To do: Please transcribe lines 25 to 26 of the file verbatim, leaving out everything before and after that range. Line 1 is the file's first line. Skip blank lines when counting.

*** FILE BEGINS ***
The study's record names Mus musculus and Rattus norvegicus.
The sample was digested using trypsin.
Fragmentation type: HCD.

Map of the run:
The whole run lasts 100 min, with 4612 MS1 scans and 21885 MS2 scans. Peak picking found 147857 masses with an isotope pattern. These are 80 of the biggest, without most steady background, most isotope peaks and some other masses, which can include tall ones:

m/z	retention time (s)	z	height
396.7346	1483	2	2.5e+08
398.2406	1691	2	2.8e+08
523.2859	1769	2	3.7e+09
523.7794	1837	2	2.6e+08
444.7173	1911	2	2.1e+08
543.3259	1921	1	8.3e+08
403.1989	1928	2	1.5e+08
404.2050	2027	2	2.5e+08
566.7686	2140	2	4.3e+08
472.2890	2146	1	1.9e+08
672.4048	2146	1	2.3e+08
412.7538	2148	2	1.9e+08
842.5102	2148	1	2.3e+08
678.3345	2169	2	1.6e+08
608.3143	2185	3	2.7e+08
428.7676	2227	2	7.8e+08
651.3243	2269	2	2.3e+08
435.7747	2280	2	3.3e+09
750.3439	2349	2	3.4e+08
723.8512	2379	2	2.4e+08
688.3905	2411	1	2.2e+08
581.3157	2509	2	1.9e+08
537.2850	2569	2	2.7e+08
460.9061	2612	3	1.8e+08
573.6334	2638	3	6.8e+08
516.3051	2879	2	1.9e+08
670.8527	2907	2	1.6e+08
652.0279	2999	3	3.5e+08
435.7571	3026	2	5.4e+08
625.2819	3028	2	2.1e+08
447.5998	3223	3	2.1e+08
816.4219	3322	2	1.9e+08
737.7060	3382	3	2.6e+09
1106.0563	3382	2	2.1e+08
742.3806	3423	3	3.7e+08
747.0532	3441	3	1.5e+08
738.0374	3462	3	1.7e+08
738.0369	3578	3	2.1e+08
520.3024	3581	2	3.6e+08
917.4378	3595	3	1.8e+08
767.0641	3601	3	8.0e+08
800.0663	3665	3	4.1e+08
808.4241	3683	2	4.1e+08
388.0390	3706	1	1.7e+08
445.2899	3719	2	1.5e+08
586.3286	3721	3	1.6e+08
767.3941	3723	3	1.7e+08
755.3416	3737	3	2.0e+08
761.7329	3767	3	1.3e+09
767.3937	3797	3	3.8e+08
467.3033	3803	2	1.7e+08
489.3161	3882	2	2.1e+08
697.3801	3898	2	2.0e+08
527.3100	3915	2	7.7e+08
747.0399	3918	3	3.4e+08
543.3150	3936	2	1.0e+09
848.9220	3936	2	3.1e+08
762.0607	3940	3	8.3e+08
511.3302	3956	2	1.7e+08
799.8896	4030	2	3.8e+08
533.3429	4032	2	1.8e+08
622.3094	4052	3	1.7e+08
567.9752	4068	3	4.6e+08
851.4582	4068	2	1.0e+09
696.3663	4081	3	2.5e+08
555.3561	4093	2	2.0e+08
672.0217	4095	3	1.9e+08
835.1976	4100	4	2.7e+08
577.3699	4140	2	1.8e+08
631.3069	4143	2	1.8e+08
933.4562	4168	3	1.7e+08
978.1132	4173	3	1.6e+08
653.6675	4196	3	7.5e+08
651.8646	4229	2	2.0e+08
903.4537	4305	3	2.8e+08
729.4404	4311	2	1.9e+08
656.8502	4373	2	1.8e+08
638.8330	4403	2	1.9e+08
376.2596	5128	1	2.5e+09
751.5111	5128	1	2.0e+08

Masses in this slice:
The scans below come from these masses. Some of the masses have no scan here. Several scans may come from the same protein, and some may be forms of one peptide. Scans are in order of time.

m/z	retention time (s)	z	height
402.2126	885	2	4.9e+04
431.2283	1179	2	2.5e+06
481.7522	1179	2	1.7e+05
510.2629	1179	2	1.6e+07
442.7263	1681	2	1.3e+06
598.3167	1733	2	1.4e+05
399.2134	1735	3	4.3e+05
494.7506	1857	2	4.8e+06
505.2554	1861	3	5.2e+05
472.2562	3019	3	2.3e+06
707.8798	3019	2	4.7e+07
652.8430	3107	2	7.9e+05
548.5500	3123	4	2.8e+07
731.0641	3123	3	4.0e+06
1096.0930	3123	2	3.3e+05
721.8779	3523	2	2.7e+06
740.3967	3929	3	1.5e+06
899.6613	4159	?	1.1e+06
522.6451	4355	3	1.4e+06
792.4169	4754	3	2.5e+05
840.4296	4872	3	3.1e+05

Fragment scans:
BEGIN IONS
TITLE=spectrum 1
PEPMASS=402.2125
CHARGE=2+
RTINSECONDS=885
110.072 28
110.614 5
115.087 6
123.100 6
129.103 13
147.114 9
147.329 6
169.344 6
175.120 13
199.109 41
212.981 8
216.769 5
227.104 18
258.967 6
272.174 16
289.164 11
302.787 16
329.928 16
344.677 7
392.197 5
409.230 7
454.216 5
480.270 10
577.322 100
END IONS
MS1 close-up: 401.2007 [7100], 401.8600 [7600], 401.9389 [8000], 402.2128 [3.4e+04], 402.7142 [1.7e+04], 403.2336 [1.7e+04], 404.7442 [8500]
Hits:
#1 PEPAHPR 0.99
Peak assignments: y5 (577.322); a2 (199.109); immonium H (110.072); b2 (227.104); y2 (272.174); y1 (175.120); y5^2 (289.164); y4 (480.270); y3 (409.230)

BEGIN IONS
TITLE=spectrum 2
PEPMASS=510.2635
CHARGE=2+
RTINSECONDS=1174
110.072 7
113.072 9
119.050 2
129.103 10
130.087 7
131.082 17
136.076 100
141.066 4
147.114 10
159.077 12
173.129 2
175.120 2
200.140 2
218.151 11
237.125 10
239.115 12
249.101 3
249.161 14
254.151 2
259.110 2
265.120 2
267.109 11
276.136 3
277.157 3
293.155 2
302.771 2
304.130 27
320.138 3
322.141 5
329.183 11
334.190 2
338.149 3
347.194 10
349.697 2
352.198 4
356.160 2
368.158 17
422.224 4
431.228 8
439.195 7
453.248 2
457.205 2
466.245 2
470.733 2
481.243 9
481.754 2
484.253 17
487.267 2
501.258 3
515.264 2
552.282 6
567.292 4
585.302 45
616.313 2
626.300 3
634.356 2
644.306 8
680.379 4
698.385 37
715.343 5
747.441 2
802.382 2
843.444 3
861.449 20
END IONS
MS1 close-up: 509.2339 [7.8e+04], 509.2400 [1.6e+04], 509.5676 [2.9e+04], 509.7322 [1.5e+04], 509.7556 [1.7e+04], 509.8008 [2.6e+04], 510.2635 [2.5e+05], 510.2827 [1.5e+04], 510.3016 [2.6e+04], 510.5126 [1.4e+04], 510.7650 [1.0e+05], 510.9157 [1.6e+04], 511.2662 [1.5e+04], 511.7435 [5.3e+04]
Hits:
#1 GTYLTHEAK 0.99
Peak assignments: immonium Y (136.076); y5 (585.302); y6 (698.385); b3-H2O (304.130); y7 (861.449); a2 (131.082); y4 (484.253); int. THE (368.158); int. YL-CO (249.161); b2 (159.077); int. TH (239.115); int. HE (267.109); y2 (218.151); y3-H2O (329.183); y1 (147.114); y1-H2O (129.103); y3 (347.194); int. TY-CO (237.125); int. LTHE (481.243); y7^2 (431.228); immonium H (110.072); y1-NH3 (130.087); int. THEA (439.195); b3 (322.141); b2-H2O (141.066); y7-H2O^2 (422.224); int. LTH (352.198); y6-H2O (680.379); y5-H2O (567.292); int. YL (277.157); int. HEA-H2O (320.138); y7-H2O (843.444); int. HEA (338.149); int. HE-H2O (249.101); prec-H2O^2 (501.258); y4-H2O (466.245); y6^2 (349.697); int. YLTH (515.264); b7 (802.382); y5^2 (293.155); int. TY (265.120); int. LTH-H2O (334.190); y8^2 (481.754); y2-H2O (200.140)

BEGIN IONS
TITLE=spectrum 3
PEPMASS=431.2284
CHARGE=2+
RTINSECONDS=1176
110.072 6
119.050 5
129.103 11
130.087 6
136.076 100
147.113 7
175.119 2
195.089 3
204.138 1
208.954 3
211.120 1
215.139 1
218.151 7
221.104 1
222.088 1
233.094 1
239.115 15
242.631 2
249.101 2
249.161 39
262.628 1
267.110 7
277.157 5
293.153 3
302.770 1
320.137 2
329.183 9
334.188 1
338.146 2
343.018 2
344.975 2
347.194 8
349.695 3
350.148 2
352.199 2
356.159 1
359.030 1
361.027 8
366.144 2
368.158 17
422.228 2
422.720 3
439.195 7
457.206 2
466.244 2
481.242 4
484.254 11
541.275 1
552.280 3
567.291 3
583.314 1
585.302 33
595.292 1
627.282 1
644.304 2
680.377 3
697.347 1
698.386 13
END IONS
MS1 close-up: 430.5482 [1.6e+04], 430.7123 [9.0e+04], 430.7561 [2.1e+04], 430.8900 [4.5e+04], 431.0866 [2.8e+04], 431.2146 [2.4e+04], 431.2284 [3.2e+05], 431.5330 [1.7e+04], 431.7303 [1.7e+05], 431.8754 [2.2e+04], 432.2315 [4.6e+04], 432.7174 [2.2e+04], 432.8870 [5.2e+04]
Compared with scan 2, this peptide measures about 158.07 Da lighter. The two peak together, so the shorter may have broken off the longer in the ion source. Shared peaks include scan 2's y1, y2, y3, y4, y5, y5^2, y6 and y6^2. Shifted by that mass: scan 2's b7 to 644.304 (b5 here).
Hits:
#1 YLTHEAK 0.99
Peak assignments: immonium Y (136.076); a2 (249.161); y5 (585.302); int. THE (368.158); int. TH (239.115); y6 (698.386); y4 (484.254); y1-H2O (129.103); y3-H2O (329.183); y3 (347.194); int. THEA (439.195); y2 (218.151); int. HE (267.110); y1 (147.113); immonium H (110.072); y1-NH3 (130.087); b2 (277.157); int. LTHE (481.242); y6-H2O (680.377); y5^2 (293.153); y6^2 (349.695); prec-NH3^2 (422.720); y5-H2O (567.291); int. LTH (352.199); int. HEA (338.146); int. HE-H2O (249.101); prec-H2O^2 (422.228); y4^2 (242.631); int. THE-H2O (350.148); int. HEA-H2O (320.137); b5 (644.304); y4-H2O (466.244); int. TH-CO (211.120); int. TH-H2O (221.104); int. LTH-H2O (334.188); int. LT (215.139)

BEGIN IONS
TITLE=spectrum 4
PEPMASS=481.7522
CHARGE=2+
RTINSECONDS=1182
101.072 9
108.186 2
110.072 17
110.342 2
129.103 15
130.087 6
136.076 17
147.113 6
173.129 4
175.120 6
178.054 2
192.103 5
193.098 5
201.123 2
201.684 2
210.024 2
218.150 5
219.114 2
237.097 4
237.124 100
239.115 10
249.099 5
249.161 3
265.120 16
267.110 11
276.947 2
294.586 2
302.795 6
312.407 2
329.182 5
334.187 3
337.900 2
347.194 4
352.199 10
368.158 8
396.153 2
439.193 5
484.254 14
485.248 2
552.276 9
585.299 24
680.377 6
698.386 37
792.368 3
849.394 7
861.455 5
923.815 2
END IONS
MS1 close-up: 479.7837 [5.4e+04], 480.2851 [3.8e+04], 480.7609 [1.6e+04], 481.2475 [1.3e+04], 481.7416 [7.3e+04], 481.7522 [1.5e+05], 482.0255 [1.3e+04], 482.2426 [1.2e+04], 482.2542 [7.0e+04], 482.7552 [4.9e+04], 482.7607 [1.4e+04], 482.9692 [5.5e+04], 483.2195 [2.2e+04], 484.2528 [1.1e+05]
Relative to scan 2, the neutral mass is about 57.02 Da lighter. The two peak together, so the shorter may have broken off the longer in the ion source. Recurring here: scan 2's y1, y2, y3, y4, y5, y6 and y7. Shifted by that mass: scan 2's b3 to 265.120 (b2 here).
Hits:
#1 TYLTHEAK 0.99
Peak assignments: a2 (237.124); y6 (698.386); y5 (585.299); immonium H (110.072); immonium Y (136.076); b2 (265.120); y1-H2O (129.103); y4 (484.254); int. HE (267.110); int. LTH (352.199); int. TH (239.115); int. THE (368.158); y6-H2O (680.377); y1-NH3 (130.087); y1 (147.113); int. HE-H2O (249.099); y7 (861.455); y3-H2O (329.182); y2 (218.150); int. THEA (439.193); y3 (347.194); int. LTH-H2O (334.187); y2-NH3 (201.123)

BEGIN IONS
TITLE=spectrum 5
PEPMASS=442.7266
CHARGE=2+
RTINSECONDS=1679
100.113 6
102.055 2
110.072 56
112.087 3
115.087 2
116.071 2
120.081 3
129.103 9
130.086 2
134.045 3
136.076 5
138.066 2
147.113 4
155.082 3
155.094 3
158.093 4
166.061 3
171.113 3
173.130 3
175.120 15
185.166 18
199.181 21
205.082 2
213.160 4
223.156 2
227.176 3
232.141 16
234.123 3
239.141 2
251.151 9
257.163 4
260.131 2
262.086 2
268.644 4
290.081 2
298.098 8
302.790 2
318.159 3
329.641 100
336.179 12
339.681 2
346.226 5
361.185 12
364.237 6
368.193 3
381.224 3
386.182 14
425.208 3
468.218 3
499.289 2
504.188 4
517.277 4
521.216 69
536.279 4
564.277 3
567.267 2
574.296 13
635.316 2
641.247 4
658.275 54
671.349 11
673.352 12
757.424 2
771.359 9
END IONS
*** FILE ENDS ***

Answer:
750.3439	2349	2	3.4e+08
723.8512	2379	2	2.4e+08